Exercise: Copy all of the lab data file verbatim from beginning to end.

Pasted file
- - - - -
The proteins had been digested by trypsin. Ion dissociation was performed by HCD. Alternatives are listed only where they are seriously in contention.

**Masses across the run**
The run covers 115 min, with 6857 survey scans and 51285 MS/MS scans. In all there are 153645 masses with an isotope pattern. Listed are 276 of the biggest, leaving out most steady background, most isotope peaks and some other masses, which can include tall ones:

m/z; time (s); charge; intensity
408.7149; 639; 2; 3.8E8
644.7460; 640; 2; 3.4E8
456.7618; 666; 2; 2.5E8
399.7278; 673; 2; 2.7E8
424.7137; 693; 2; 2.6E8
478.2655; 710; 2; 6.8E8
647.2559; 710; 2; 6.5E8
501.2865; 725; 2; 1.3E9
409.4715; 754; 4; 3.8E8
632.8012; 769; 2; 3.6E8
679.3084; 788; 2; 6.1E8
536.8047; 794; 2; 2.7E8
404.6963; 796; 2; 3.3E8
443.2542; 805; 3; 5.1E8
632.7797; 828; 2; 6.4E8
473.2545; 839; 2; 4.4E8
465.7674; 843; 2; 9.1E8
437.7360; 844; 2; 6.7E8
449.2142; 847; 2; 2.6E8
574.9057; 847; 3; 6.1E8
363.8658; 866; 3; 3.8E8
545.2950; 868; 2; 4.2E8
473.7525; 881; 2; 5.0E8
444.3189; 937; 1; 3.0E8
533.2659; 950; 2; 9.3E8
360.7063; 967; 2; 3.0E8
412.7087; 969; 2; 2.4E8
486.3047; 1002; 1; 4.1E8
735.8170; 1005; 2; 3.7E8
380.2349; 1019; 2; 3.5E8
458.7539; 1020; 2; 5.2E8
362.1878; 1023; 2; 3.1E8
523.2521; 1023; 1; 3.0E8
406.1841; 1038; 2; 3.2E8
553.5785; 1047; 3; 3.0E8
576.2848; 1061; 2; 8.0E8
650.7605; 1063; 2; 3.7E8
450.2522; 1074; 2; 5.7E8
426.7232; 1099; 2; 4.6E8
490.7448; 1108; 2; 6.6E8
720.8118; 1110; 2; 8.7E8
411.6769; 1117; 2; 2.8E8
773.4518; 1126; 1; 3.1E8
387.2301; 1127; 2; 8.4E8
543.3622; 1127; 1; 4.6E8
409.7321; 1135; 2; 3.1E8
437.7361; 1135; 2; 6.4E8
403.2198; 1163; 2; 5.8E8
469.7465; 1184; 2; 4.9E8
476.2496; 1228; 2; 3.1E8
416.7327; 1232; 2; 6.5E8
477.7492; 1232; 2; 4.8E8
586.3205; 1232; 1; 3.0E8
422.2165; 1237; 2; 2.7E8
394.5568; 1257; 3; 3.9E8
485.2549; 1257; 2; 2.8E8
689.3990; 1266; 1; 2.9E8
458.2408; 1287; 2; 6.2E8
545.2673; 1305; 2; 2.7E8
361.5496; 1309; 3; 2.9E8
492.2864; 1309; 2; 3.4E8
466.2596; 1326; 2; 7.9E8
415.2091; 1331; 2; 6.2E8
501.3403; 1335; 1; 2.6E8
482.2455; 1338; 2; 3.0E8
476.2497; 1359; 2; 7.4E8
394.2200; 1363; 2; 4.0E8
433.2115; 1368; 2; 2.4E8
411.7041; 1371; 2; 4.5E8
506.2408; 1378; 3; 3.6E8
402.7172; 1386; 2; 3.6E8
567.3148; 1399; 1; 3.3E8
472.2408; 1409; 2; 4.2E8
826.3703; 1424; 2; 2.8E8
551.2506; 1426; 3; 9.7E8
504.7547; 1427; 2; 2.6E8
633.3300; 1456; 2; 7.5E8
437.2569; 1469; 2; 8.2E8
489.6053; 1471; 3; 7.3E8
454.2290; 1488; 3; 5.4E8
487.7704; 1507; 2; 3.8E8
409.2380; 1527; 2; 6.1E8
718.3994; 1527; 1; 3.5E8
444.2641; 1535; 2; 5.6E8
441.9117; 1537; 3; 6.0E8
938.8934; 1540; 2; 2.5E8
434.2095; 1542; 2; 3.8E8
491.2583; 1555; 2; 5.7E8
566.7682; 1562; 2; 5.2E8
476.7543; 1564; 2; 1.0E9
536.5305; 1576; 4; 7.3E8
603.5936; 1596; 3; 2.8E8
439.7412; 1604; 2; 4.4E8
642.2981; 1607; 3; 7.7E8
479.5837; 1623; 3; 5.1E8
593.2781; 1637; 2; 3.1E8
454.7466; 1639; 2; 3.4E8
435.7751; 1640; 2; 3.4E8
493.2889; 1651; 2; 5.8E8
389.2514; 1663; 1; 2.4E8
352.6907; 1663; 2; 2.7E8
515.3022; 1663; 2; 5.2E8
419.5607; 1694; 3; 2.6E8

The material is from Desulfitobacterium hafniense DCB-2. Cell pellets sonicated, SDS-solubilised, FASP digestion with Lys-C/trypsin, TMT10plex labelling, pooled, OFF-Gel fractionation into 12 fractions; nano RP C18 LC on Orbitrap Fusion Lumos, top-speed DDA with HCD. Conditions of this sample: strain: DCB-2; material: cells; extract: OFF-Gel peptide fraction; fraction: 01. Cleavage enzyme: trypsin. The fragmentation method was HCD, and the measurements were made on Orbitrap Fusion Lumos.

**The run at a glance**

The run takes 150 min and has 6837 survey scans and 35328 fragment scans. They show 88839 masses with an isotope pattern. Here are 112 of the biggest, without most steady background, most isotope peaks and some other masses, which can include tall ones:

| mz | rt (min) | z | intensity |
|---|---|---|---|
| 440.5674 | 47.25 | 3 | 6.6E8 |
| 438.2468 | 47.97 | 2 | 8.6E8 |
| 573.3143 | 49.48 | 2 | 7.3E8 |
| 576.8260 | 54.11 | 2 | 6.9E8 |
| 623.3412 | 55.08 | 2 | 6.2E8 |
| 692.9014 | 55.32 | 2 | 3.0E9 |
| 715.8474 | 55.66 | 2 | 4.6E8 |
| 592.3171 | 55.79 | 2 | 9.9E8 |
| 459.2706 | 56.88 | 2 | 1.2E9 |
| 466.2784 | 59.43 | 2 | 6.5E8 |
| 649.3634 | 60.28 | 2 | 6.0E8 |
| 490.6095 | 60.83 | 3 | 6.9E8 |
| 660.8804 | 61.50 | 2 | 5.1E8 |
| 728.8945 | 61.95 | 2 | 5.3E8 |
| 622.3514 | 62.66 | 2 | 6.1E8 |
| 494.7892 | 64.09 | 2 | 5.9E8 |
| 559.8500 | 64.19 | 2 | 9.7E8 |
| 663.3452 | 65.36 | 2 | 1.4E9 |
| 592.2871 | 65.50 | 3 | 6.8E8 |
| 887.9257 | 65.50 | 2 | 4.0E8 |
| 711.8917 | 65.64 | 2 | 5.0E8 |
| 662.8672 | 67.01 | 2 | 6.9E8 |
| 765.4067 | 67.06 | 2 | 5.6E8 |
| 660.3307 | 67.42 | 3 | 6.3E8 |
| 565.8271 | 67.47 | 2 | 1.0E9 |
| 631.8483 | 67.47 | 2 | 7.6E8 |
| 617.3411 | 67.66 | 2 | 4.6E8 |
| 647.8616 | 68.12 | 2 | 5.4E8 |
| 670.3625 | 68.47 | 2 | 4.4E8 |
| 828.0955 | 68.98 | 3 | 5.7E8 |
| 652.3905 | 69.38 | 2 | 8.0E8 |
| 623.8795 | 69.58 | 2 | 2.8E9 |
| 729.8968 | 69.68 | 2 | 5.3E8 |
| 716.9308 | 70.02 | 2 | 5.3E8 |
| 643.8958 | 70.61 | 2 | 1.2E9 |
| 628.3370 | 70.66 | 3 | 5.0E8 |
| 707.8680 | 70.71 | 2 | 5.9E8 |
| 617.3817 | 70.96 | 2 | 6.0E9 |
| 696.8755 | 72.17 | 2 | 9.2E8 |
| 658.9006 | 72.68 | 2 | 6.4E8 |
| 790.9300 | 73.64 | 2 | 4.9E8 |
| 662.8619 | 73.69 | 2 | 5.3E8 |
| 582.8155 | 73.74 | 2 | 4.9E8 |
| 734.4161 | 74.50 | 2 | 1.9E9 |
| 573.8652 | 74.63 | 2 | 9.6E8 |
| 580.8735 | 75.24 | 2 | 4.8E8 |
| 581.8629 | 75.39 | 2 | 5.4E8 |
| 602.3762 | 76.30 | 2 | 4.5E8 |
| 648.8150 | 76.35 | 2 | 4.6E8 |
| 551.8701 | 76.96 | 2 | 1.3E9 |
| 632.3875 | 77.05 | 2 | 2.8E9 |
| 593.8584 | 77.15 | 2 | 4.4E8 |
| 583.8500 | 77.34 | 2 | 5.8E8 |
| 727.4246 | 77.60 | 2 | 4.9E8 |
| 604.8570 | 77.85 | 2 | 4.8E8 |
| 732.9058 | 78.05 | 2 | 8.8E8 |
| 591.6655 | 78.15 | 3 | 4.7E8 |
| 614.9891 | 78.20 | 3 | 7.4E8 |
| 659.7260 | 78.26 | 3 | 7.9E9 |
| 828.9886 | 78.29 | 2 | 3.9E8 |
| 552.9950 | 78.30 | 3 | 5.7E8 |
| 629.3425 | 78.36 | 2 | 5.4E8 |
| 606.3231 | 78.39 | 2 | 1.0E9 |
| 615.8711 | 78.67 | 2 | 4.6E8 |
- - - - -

The proteins had been digested by trypsin. Ion dissociation was performed by HCD. Alternatives are listed only where they are seriously in contention.

**Masses across the run**
The run covers 115 min, with 6857 survey scans and 51285 MS/MS scans. In all there are 153645 masses with an isotope pattern. Listed are 276 of the biggest, leaving out most steady background, most isotope peaks and some other masses, which can include tall ones:

m/z; time (s); charge; intensity
408.7149; 639; 2; 3.8E8
644.7460; 640; 2; 3.4E8
456.7618; 666; 2; 2.5E8
399.7278; 673; 2; 2.7E8
424.7137; 693; 2; 2.6E8
478.2655; 710; 2; 6.8E8
647.2559; 710; 2; 6.5E8
501.2865; 725; 2; 1.3E9
409.4715; 754; 4; 3.8E8
632.8012; 769; 2; 3.6E8
679.3084; 788; 2; 6.1E8
536.8047; 794; 2; 2.7E8
404.6963; 796; 2; 3.3E8
443.2542; 805; 3; 5.1E8
632.7797; 828; 2; 6.4E8
473.2545; 839; 2; 4.4E8
465.7674; 843; 2; 9.1E8
437.7360; 844; 2; 6.7E8
449.2142; 847; 2; 2.6E8
574.9057; 847; 3; 6.1E8
363.8658; 866; 3; 3.8E8
545.2950; 868; 2; 4.2E8
473.7525; 881; 2; 5.0E8
444.3189; 937; 1; 3.0E8
533.2659; 950; 2; 9.3E8
360.7063; 967; 2; 3.0E8
412.7087; 969; 2; 2.4E8
486.3047; 1002; 1; 4.1E8
735.8170; 1005; 2; 3.7E8
380.2349; 1019; 2; 3.5E8
458.7539; 1020; 2; 5.2E8
362.1878; 1023; 2; 3.1E8
523.2521; 1023; 1; 3.0E8
406.1841; 1038; 2; 3.2E8
553.5785; 1047; 3; 3.0E8
576.2848; 1061; 2; 8.0E8
650.7605; 1063; 2; 3.7E8
450.2522; 1074; 2; 5.7E8
426.7232; 1099; 2; 4.6E8
490.7448; 1108; 2; 6.6E8
720.8118; 1110; 2; 8.7E8
411.6769; 1117; 2; 2.8E8
773.4518; 1126; 1; 3.1E8
387.2301; 1127; 2; 8.4E8
543.3622; 1127; 1; 4.6E8
409.7321; 1135; 2; 3.1E8
437.7361; 1135; 2; 6.4E8
403.2198; 1163; 2; 5.8E8
469.7465; 1184; 2; 4.9E8
476.2496; 1228; 2; 3.1E8
416.7327; 1232; 2; 6.5E8
477.7492; 1232; 2; 4.8E8
586.3205; 1232; 1; 3.0E8
422.2165; 1237; 2; 2.7E8
394.5568; 1257; 3; 3.9E8
485.2549; 1257; 2; 2.8E8
689.3990; 1266; 1; 2.9E8
458.2408; 1287; 2; 6.2E8
545.2673; 1305; 2; 2.7E8
361.5496; 1309; 3; 2.9E8
492.2864; 1309; 2; 3.4E8
466.2596; 1326; 2; 7.9E8
415.2091; 1331; 2; 6.2E8
501.3403; 1335; 1; 2.6E8
482.2455; 1338; 2; 3.0E8
476.2497; 1359; 2; 7.4E8
394.2200; 1363; 2; 4.0E8
433.2115; 1368; 2; 2.4E8
411.7041; 1371; 2; 4.5E8
506.2408; 1378; 3; 3.6E8
402.7172; 1386; 2; 3.6E8
567.3148; 1399; 1; 3.3E8
472.2408; 1409; 2; 4.2E8
826.3703; 1424; 2; 2.8E8
551.2506; 1426; 3; 9.7E8
504.7547; 1427; 2; 2.6E8
633.3300; 1456; 2; 7.5E8
437.2569; 1469; 2; 8.2E8
489.6053; 1471; 3; 7.3E8
454.2290; 1488; 3; 5.4E8
487.7704; 1507; 2; 3.8E8
409.2380; 1527; 2; 6.1E8
718.3994; 1527; 1; 3.5E8
444.2641; 1535; 2; 5.6E8
441.9117; 1537; 3; 6.0E8
938.8934; 1540; 2; 2.5E8
434.2095; 1542; 2; 3.8E8
491.2583; 1555; 2; 5.7E8
566.7682; 1562; 2; 5.2E8
476.7543; 1564; 2; 1.0E9
536.5305; 1576; 4; 7.3E8
603.5936; 1596; 3; 2.8E8
439.7412; 1604; 2; 4.4E8
642.2981; 1607; 3; 7.7E8
479.5837; 1623; 3; 5.1E8
593.2781; 1637; 2; 3.1E8
454.7466; 1639; 2; 3.4E8
435.7751; 1640; 2; 3.4E8
493.2889; 1651; 2; 5.8E8
389.2514; 1663; 1; 2.4E8
352.6907; 1663; 2; 2.7E8
515.3022; 1663; 2; 5.2E8
419.5607; 1694; 3; 2.6E8

The material is from Desulfitobacterium hafniense DCB-2. Cell pellets sonicated, SDS-solubilised, FASP digestion with Lys-C/trypsin, TMT10plex labelling, pooled, OFF-Gel fractionation into 12 fractions; nano RP C18 LC on Orbitrap Fusion Lumos, top-speed DDA with HCD. Conditions of this sample: strain: DCB-2; material: cells; extract: OFF-Gel peptide fraction; fraction: 01. Cleavage enzyme: trypsin. The fragmentation method was HCD, and the measurements were made on Orbitrap Fusion Lumos.

**The run at a glance**

The run takes 150 min and has 6837 survey scans and 35328 fragment scans. They show 88839 masses with an isotope pattern. Here are 112 of the biggest, without most steady background, most isotope peaks and some other masses, which can include tall ones:

| mz | rt (min) | z | intensity |
|---|---|---|---|
| 440.5674 | 47.25 | 3 | 6.6E8 |
| 438.2468 | 47.97 | 2 | 8.6E8 |
| 573.3143 | 49.48 | 2 | 7.3E8 |
| 576.8260 | 54.11 | 2 | 6.9E8 |
| 623.3412 | 55.08 | 2 | 6.2E8 |
| 692.9014 | 55.32 | 2 | 3.0E9 |
| 715.8474 | 55.66 | 2 | 4.6E8 |
| 592.3171 | 55.79 | 2 | 9.9E8 |
| 459.2706 | 56.88 | 2 | 1.2E9 |
| 466.2784 | 59.43 | 2 | 6.5E8 |
| 649.3634 | 60.28 | 2 | 6.0E8 |
| 490.6095 | 60.83 | 3 | 6.9E8 |
| 660.8804 | 61.50 | 2 | 5.1E8 |
| 728.8945 | 61.95 | 2 | 5.3E8 |
| 622.3514 | 62.66 | 2 | 6.1E8 |
| 494.7892 | 64.09 | 2 | 5.9E8 |
| 559.8500 | 64.19 | 2 | 9.7E8 |
| 663.3452 | 65.36 | 2 | 1.4E9 |
| 592.2871 | 65.50 | 3 | 6.8E8 |
| 887.9257 | 65.50 | 2 | 4.0E8 |
| 711.8917 | 65.64 | 2 | 5.0E8 |
| 662.8672 | 67.01 | 2 | 6.9E8 |
| 765.4067 | 67.06 | 2 | 5.6E8 |
| 660.3307 | 67.42 | 3 | 6.3E8 |
| 565.8271 | 67.47 | 2 | 1.0E9 |
| 631.8483 | 67.47 | 2 | 7.6E8 |
| 617.3411 | 67.66 | 2 | 4.6E8 |
| 647.8616 | 68.12 | 2 | 5.4E8 |
| 670.3625 | 68.47 | 2 | 4.4E8 |
| 828.0955 | 68.98 | 3 | 5.7E8 |
| 652.3905 | 69.38 | 2 | 8.0E8 |
| 623.8795 | 69.58 | 2 | 2.8E9 |
| 729.8968 | 69.68 | 2 | 5.3E8 |
| 716.9308 | 70.02 | 2 | 5.3E8 |
| 643.8958 | 70.61 | 2 | 1.2E9 |
| 628.3370 | 70.66 | 3 | 5.0E8 |
| 707.8680 | 70.71 | 2 | 5.9E8 |
| 617.3817 | 70.96 | 2 | 6.0E9 |
| 696.8755 | 72.17 | 2 | 9.2E8 |
| 658.9006 | 72.68 | 2 | 6.4E8 |
| 790.9300 | 73.64 | 2 | 4.9E8 |
| 662.8619 | 73.69 | 2 | 5.3E8 |
| 582.8155 | 73.74 | 2 | 4.9E8 |
| 734.4161 | 74.50 | 2 | 1.9E9 |
| 573.8652 | 74.63 | 2 | 9.6E8 |
| 580.8735 | 75.24 | 2 | 4.8E8 |
| 581.8629 | 75.39 | 2 | 5.4E8 |
| 602.3762 | 76.30 | 2 | 4.5E8 |
| 648.8150 | 76.35 | 2 | 4.6E8 |
| 551.8701 | 76.96 | 2 | 1.3E9 |
| 632.3875 | 77.05 | 2 | 2.8E9 |
| 593.8584 | 77.15 | 2 | 4.4E8 |
| 583.8500 | 77.34 | 2 | 5.8E8 |
| 727.4246 | 77.60 | 2 | 4.9E8 |
| 604.8570 | 77.85 | 2 | 4.8E8 |
| 732.9058 | 78.05 | 2 | 8.8E8 |
| 591.6655 | 78.15 | 3 | 4.7E8 |
| 614.9891 | 78.20 | 3 | 7.4E8 |
| 659.7260 | 78.26 | 3 | 7.9E9 |
| 828.9886 | 78.29 | 2 | 3.9E8 |
| 552.9950 | 78.30 | 3 | 5.7E8 |
| 629.3425 | 78.36 | 2 | 5.4E8 |
| 606.3231 | 78.39 | 2 | 1.0E9 |
| 615.8711 | 78.67 | 2 | 4.6E8 |